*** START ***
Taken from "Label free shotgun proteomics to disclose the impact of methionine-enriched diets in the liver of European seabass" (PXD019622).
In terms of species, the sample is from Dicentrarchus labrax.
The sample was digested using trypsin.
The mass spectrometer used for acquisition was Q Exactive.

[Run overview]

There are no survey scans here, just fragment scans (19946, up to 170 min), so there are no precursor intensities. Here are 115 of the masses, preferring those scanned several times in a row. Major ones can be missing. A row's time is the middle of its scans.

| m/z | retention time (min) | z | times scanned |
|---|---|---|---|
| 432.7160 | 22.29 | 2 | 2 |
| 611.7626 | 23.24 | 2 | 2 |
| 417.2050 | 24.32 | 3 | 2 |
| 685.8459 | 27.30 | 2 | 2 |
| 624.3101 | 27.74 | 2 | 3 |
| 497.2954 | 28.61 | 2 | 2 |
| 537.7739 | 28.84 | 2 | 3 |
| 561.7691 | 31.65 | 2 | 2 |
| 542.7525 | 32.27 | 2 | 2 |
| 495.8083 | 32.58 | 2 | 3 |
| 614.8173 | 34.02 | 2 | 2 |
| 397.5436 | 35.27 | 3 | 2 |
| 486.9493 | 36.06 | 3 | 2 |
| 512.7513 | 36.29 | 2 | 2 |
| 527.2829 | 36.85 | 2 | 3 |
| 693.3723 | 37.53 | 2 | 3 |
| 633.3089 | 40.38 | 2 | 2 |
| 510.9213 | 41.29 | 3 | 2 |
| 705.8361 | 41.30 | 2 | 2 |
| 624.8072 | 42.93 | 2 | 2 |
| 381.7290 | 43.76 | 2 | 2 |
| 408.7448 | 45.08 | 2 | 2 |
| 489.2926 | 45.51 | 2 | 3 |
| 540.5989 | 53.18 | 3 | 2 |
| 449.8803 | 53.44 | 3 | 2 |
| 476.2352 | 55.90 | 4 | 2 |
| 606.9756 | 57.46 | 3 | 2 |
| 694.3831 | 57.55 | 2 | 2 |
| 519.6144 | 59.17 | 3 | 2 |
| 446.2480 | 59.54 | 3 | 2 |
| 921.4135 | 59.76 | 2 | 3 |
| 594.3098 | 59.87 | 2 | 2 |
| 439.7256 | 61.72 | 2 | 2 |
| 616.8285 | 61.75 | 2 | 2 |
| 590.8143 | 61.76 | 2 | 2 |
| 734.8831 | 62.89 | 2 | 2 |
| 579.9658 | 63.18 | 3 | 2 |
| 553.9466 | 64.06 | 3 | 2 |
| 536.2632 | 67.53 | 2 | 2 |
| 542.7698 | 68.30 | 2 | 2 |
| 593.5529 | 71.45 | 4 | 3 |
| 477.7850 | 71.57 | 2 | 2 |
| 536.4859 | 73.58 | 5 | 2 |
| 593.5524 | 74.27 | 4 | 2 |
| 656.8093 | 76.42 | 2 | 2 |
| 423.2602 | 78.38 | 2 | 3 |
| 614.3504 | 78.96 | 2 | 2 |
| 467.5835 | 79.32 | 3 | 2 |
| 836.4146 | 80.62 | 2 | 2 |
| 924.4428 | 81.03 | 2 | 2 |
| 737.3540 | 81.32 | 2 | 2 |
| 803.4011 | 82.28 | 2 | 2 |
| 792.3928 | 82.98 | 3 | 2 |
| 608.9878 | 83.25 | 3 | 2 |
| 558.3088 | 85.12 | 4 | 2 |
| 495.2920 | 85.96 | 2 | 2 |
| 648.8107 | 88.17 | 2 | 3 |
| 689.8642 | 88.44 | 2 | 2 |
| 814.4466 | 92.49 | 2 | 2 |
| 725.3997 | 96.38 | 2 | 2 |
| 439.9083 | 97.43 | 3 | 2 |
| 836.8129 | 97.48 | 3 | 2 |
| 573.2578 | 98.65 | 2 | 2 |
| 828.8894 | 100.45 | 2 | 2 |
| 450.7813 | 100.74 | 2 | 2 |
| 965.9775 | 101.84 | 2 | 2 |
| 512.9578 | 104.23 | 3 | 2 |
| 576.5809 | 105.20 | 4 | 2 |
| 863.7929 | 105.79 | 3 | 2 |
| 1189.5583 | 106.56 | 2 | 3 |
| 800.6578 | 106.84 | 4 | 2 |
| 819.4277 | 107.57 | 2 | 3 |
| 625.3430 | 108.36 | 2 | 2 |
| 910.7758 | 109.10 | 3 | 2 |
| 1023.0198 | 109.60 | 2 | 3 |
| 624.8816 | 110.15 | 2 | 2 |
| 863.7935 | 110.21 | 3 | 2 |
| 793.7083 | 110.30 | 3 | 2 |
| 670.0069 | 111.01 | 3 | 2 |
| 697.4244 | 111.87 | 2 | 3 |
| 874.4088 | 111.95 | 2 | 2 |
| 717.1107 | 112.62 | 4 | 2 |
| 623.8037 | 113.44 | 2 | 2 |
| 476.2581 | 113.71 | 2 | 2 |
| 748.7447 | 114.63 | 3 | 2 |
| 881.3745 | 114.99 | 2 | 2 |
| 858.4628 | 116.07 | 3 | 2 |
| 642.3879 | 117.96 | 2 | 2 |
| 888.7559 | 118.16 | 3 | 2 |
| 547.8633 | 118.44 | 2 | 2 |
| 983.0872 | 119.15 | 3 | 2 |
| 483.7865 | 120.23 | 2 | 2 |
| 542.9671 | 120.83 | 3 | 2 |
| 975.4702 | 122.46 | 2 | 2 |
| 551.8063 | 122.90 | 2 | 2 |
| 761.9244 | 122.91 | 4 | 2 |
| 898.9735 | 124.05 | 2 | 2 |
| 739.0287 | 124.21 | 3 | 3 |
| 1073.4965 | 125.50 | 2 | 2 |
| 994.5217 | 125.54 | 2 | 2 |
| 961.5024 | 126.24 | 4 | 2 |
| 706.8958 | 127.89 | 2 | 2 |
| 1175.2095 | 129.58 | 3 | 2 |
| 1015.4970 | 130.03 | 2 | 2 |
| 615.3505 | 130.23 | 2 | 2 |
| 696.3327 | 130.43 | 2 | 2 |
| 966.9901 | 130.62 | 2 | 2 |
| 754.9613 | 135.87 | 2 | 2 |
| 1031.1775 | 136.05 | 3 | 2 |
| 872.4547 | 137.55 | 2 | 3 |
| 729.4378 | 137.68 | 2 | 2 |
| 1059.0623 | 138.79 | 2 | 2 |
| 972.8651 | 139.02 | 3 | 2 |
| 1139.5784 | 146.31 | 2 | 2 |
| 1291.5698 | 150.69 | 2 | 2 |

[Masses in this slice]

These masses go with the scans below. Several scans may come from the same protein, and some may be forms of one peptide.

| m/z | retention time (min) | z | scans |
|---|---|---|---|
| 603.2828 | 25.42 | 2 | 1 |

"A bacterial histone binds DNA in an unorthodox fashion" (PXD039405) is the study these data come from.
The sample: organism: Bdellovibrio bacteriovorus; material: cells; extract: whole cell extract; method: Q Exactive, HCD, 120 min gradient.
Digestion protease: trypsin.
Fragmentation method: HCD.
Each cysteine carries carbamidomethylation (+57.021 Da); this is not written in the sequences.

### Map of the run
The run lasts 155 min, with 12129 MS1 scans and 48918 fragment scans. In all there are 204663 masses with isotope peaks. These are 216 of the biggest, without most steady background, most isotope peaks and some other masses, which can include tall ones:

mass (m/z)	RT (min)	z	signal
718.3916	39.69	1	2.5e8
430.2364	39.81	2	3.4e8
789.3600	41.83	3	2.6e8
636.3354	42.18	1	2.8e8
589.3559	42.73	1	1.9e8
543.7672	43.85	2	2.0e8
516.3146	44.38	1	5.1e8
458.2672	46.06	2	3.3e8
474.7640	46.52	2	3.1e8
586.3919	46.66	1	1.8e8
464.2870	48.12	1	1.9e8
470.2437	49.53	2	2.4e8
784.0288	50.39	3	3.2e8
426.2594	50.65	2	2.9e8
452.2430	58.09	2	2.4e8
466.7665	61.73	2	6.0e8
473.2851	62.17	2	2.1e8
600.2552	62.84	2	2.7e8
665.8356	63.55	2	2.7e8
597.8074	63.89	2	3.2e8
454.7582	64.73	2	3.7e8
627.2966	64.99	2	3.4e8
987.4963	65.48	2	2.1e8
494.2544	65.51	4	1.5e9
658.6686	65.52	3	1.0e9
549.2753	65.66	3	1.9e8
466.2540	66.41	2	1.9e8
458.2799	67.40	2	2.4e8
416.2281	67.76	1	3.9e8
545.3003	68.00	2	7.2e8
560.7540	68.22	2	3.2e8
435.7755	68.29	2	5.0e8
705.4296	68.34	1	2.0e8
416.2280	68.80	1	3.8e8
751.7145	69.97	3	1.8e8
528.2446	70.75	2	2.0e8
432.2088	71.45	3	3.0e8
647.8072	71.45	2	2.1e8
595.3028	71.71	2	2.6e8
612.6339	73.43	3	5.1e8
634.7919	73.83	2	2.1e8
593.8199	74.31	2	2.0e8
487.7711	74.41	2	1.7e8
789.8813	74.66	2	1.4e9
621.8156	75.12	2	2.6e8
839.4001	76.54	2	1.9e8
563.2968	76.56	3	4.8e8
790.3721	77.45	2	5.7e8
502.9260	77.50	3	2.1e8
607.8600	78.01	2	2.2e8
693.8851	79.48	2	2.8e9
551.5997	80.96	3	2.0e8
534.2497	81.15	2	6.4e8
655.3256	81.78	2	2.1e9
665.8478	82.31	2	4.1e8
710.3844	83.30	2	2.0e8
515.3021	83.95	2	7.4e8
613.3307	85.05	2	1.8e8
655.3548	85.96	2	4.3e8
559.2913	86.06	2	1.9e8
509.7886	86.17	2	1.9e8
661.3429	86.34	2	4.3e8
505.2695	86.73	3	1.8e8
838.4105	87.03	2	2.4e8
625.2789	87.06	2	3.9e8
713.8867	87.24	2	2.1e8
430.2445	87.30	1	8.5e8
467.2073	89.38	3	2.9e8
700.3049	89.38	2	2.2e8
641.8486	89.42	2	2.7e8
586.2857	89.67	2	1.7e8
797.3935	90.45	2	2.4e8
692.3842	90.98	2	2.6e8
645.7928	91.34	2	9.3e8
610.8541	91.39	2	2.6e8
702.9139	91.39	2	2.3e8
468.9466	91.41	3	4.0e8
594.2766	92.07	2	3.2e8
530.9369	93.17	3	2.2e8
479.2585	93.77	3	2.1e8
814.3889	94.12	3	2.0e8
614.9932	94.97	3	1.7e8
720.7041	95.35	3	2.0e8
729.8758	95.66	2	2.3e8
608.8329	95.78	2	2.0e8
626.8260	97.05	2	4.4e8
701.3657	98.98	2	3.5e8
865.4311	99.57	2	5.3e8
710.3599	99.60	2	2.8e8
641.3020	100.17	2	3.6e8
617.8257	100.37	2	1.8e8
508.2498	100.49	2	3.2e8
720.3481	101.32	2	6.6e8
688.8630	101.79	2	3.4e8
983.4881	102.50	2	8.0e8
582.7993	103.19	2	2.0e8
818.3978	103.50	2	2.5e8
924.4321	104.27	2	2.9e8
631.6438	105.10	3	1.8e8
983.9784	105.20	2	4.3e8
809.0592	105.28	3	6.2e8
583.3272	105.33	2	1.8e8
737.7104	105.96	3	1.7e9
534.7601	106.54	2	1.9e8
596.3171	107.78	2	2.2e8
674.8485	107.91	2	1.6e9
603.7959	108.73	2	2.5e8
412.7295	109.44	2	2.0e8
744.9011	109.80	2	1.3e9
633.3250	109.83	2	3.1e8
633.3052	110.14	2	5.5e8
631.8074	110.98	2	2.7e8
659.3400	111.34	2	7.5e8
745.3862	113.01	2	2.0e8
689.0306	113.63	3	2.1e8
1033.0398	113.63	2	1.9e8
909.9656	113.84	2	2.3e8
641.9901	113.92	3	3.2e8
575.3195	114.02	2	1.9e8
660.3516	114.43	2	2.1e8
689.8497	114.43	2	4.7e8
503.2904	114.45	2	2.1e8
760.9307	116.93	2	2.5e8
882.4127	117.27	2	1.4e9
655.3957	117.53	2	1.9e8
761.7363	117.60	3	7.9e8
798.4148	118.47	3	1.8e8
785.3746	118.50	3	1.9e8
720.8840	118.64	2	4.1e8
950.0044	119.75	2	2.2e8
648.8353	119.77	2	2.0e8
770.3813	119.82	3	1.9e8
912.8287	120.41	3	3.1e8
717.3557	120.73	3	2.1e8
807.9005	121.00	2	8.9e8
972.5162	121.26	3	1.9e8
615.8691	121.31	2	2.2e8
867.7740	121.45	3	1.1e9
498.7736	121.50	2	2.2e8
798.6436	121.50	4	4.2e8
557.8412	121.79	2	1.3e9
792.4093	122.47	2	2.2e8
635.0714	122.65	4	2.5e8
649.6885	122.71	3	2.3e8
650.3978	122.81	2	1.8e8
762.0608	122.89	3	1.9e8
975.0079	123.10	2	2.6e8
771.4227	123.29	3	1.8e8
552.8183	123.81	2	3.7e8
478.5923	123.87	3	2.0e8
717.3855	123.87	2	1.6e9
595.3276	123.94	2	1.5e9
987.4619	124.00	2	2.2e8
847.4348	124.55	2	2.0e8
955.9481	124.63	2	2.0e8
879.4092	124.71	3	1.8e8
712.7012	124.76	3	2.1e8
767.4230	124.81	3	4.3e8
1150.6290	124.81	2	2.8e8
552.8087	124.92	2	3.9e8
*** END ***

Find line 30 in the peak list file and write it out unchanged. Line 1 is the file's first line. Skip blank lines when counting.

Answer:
| 408.7448 | 45.08 | 2 | 2 |